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Design Of A Flexible Rf/Ir Data Link And Associated Laboratory Curriculum In A First Analog Electronics And Devices Course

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2009 Annual Conference & Exposition


Austin, Texas

Publication Date

June 14, 2009

Start Date

June 14, 2009

End Date

June 17, 2009



Conference Session

Design in Freshman and Sophomore Courses

Tagged Division

Design in Engineering Education

Page Count


Page Numbers

14.418.1 - 14.418.9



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Paper Authors


Kip Coonley Duke University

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Kip D. Coonley received the B.S. degree in physics from Bates College,
Lewiston, ME, in 1997 and the M.S. degree in electrical engineering from
Dartmouth College, Hanover, NH, in 1999.
Following graduation from Dartmouth, he developed electronically controlled
dimmers for fluorescent and incandescent lamps at Lutron Electronics,
Coopersburg, PA. From 2001 to 2005, he was a Research Engineer at RTI
International, where he designed high-efficiency thermoelectrics using epitaxially
grown superlattice thin-film structures. Since 2005, he has been
the Undergraduate Laboratory Manager in the Department of Electrical and
Computer Engineering at Duke University, Durham, NC. His interests include
undergraduate engineering education, power electronics, plasma physics, and
thin films.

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Martin Brooke Duke University


Philip Ethier Duke University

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Philip D. Ethier received the B.S.E.E. Degree from Duke University in 2009. He has been instrumental in the development of the RF development board used in undergraduate design. His interests include Analog and Digital Design. Phil enjoys baseball outside of academics.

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Hisham Massoud Duke University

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Hisham Z. Massoud joined the Duke ECE Department in 1983, where is now a Professor. He was the founding director of the Semiconductor Research Laboratory. Professor Massoud has been a research scientist at the IBM Thomas J. Watson Research Center, Yorktown Heights, N.Y., in 1977 and 1980-81, the Microelectronics Center of North Carolina in 1987, the Hewlett-Packard Integrated Circuits Business Division in 1992, and the Max-Planck Institute for Microstructure Physics in 1997 and 1998. He is a Fellow of the Institute of Electrical and Electronics Engineers and Fellow of the Electrochemical Society. He was awarded the 2006 Electronics and Photonics Division Award of the Electrochemical Society (ECS) for his work on ultrathin silicon dielectric films.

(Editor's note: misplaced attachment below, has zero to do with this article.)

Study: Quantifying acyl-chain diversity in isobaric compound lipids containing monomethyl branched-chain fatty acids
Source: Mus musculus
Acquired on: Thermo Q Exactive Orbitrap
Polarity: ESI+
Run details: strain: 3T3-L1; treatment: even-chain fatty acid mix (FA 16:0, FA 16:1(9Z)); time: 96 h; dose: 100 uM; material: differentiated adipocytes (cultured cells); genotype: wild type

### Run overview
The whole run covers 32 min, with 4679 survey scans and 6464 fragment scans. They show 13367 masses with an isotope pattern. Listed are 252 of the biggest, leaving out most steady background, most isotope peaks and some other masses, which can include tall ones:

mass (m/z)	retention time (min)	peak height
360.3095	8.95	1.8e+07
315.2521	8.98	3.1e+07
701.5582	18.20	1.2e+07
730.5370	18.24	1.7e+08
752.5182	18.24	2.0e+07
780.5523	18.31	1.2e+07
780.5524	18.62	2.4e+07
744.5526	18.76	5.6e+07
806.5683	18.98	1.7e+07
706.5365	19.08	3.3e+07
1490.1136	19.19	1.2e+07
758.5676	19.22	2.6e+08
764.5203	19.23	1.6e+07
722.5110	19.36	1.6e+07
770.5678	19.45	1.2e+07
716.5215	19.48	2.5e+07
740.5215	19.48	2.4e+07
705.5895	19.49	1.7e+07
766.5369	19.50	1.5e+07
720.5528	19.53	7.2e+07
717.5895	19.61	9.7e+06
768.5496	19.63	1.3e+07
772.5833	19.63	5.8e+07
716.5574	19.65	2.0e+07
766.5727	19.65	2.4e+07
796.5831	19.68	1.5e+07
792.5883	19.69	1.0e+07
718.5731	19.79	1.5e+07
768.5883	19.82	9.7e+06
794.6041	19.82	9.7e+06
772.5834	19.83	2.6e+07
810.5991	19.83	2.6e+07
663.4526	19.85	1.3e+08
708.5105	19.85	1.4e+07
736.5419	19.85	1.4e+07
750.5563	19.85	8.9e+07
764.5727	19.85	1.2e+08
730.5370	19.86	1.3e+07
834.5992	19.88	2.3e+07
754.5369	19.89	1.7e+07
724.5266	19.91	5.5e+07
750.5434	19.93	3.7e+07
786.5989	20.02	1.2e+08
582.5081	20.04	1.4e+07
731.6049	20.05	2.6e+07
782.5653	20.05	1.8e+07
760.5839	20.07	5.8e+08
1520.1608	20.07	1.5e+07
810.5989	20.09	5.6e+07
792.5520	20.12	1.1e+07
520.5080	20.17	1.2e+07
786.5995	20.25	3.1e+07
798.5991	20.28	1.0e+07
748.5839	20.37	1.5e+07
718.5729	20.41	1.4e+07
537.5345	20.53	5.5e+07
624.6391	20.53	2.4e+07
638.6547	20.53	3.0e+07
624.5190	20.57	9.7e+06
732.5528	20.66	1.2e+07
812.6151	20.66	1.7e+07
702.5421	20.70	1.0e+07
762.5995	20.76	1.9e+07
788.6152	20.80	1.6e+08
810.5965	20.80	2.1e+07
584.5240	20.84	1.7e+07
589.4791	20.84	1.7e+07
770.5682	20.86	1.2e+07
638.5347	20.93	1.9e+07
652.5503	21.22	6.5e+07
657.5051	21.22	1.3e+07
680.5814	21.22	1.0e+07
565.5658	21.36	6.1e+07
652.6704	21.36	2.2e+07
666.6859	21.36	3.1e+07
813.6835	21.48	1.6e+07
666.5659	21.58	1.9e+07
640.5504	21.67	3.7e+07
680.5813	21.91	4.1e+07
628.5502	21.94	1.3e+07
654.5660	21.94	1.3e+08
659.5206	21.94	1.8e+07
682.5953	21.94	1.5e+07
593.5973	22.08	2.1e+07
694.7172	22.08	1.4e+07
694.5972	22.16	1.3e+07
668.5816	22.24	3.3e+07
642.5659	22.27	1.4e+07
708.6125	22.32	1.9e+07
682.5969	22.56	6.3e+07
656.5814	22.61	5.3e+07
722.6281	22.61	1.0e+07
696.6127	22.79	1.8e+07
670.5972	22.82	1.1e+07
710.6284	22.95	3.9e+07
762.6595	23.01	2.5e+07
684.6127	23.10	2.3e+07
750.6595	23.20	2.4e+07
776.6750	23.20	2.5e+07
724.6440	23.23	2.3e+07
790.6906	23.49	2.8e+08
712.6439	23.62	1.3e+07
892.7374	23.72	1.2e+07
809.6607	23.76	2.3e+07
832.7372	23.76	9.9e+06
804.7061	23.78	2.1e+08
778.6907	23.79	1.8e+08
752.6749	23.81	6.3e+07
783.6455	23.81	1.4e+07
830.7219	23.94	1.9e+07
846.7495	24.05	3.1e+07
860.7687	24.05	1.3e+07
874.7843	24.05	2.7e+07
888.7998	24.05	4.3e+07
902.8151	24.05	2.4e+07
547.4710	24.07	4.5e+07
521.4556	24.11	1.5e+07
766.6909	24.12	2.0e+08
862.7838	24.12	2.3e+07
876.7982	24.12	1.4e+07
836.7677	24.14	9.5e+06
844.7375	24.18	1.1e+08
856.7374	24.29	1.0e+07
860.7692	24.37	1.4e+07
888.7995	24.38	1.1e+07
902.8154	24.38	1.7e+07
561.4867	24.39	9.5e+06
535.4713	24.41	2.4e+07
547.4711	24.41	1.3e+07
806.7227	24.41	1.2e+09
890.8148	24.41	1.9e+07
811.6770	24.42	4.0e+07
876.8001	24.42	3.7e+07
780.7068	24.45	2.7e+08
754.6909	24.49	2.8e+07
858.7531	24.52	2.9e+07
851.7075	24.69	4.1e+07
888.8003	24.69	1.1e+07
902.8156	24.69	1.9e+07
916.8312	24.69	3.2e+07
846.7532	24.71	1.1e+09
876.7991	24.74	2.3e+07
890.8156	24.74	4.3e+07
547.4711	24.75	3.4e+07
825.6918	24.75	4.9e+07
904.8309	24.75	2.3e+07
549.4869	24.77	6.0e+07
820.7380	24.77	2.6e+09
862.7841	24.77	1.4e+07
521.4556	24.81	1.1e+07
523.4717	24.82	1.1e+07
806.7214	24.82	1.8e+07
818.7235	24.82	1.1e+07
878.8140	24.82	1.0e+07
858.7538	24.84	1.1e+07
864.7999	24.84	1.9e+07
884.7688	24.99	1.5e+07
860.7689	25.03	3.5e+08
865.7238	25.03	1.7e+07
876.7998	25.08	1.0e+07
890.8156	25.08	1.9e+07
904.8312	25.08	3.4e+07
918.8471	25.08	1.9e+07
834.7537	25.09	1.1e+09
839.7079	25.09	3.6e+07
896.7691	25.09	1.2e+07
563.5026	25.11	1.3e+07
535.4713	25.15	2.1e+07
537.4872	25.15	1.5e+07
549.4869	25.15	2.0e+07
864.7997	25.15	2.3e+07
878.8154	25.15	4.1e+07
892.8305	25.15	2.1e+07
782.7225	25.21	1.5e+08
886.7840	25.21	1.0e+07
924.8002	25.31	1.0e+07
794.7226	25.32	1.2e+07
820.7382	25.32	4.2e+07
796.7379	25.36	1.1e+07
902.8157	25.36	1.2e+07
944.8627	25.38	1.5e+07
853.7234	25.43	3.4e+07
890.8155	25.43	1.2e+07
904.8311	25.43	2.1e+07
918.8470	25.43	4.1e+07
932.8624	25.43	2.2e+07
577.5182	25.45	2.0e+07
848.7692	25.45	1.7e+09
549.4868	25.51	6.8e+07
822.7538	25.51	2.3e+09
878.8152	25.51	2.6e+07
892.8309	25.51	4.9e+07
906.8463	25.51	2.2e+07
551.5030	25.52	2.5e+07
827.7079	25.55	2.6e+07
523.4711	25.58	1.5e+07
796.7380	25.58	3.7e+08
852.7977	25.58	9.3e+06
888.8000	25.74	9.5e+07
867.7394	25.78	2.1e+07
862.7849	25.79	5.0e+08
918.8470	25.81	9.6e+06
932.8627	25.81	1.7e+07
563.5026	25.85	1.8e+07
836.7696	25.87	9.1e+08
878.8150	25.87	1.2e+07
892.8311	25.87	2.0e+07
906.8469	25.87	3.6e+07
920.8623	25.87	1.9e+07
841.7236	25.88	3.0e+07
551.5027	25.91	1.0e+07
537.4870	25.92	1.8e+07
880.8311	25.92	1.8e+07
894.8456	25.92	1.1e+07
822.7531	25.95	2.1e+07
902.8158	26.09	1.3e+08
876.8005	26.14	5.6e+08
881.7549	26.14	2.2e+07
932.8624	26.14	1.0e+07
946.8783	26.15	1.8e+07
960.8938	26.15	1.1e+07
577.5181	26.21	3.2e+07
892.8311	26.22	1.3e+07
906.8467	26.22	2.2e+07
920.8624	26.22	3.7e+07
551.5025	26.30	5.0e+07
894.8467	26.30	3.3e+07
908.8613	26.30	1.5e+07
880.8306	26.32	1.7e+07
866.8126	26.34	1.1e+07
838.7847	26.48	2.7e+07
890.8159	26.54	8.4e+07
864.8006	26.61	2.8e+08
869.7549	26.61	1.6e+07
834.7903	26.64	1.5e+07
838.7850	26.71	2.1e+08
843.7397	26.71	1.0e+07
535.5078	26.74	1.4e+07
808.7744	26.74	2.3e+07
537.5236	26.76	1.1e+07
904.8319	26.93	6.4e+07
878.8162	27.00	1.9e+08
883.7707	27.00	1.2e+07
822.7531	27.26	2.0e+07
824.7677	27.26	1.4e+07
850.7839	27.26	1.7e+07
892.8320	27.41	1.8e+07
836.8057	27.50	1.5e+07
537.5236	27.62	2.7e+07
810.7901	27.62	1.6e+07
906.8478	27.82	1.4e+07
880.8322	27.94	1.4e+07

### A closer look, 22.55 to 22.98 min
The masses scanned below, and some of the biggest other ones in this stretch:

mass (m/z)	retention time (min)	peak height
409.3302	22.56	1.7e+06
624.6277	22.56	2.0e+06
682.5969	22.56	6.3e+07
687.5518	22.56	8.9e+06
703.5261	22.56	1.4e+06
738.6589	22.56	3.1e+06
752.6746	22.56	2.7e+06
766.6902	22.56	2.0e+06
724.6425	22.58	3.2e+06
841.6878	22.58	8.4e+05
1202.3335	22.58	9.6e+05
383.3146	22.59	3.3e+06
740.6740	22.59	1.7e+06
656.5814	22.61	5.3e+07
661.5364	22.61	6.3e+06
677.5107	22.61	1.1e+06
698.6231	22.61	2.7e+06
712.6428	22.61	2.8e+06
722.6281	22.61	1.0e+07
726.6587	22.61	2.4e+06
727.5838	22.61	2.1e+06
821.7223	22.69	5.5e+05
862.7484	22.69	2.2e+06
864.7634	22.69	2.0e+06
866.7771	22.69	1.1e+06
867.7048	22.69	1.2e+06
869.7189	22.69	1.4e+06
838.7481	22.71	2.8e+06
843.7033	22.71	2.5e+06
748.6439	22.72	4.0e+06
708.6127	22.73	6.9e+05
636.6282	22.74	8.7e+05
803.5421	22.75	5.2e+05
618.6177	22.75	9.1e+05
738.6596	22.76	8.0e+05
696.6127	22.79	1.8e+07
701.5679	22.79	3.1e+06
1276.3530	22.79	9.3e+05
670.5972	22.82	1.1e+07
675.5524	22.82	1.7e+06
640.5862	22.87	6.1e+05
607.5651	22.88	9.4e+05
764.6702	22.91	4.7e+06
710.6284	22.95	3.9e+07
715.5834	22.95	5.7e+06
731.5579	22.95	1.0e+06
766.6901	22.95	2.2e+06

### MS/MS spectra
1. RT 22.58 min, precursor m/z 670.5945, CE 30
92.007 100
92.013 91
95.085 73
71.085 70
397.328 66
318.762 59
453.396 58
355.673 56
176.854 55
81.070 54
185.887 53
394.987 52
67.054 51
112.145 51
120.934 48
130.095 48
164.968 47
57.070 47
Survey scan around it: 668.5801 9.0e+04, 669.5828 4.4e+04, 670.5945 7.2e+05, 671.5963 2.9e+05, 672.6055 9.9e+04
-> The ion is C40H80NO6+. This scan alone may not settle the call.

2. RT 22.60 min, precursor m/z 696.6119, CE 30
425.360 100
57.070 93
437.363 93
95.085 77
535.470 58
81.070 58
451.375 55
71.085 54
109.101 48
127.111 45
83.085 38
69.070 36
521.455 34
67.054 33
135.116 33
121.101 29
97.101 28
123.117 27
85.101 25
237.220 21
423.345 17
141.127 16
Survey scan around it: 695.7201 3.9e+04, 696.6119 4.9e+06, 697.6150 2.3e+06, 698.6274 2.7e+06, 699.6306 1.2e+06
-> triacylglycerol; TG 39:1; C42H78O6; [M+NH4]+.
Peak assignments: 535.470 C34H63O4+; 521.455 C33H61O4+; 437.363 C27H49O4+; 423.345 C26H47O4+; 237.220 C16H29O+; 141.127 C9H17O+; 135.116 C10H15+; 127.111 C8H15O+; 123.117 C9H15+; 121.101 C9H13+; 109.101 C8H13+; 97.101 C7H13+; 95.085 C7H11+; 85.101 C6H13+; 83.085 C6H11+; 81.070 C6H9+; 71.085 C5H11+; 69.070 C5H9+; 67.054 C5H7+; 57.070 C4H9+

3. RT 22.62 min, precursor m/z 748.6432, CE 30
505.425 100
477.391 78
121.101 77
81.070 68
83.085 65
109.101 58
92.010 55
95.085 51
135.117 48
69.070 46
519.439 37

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NOTE: The first page of text has been automatically extracted and included below in lieu of an abstract

Design of a flexible RF data link and associated laboratory curriculum in a first analog electronics and devices course Abstract

A flexible low cost digital RF/IR communication link is described with an accompanying curriculum. The construction of the data link is intended to provide a jumping off point for students to explore electronics in a design-oriented, project-based first electronics class. The challenges of covering a core analog electronics curriculum to enable students to continue in the field and yet provide a rich design experience that will inspire students to remain in the electronics specialization are discussed. The course placement within the undergraduate curriculum is considered and the impact of this type of course on the prerequisite and post- requisite courses presented. Student acquisition of skills is assessed anecdotally and empirically.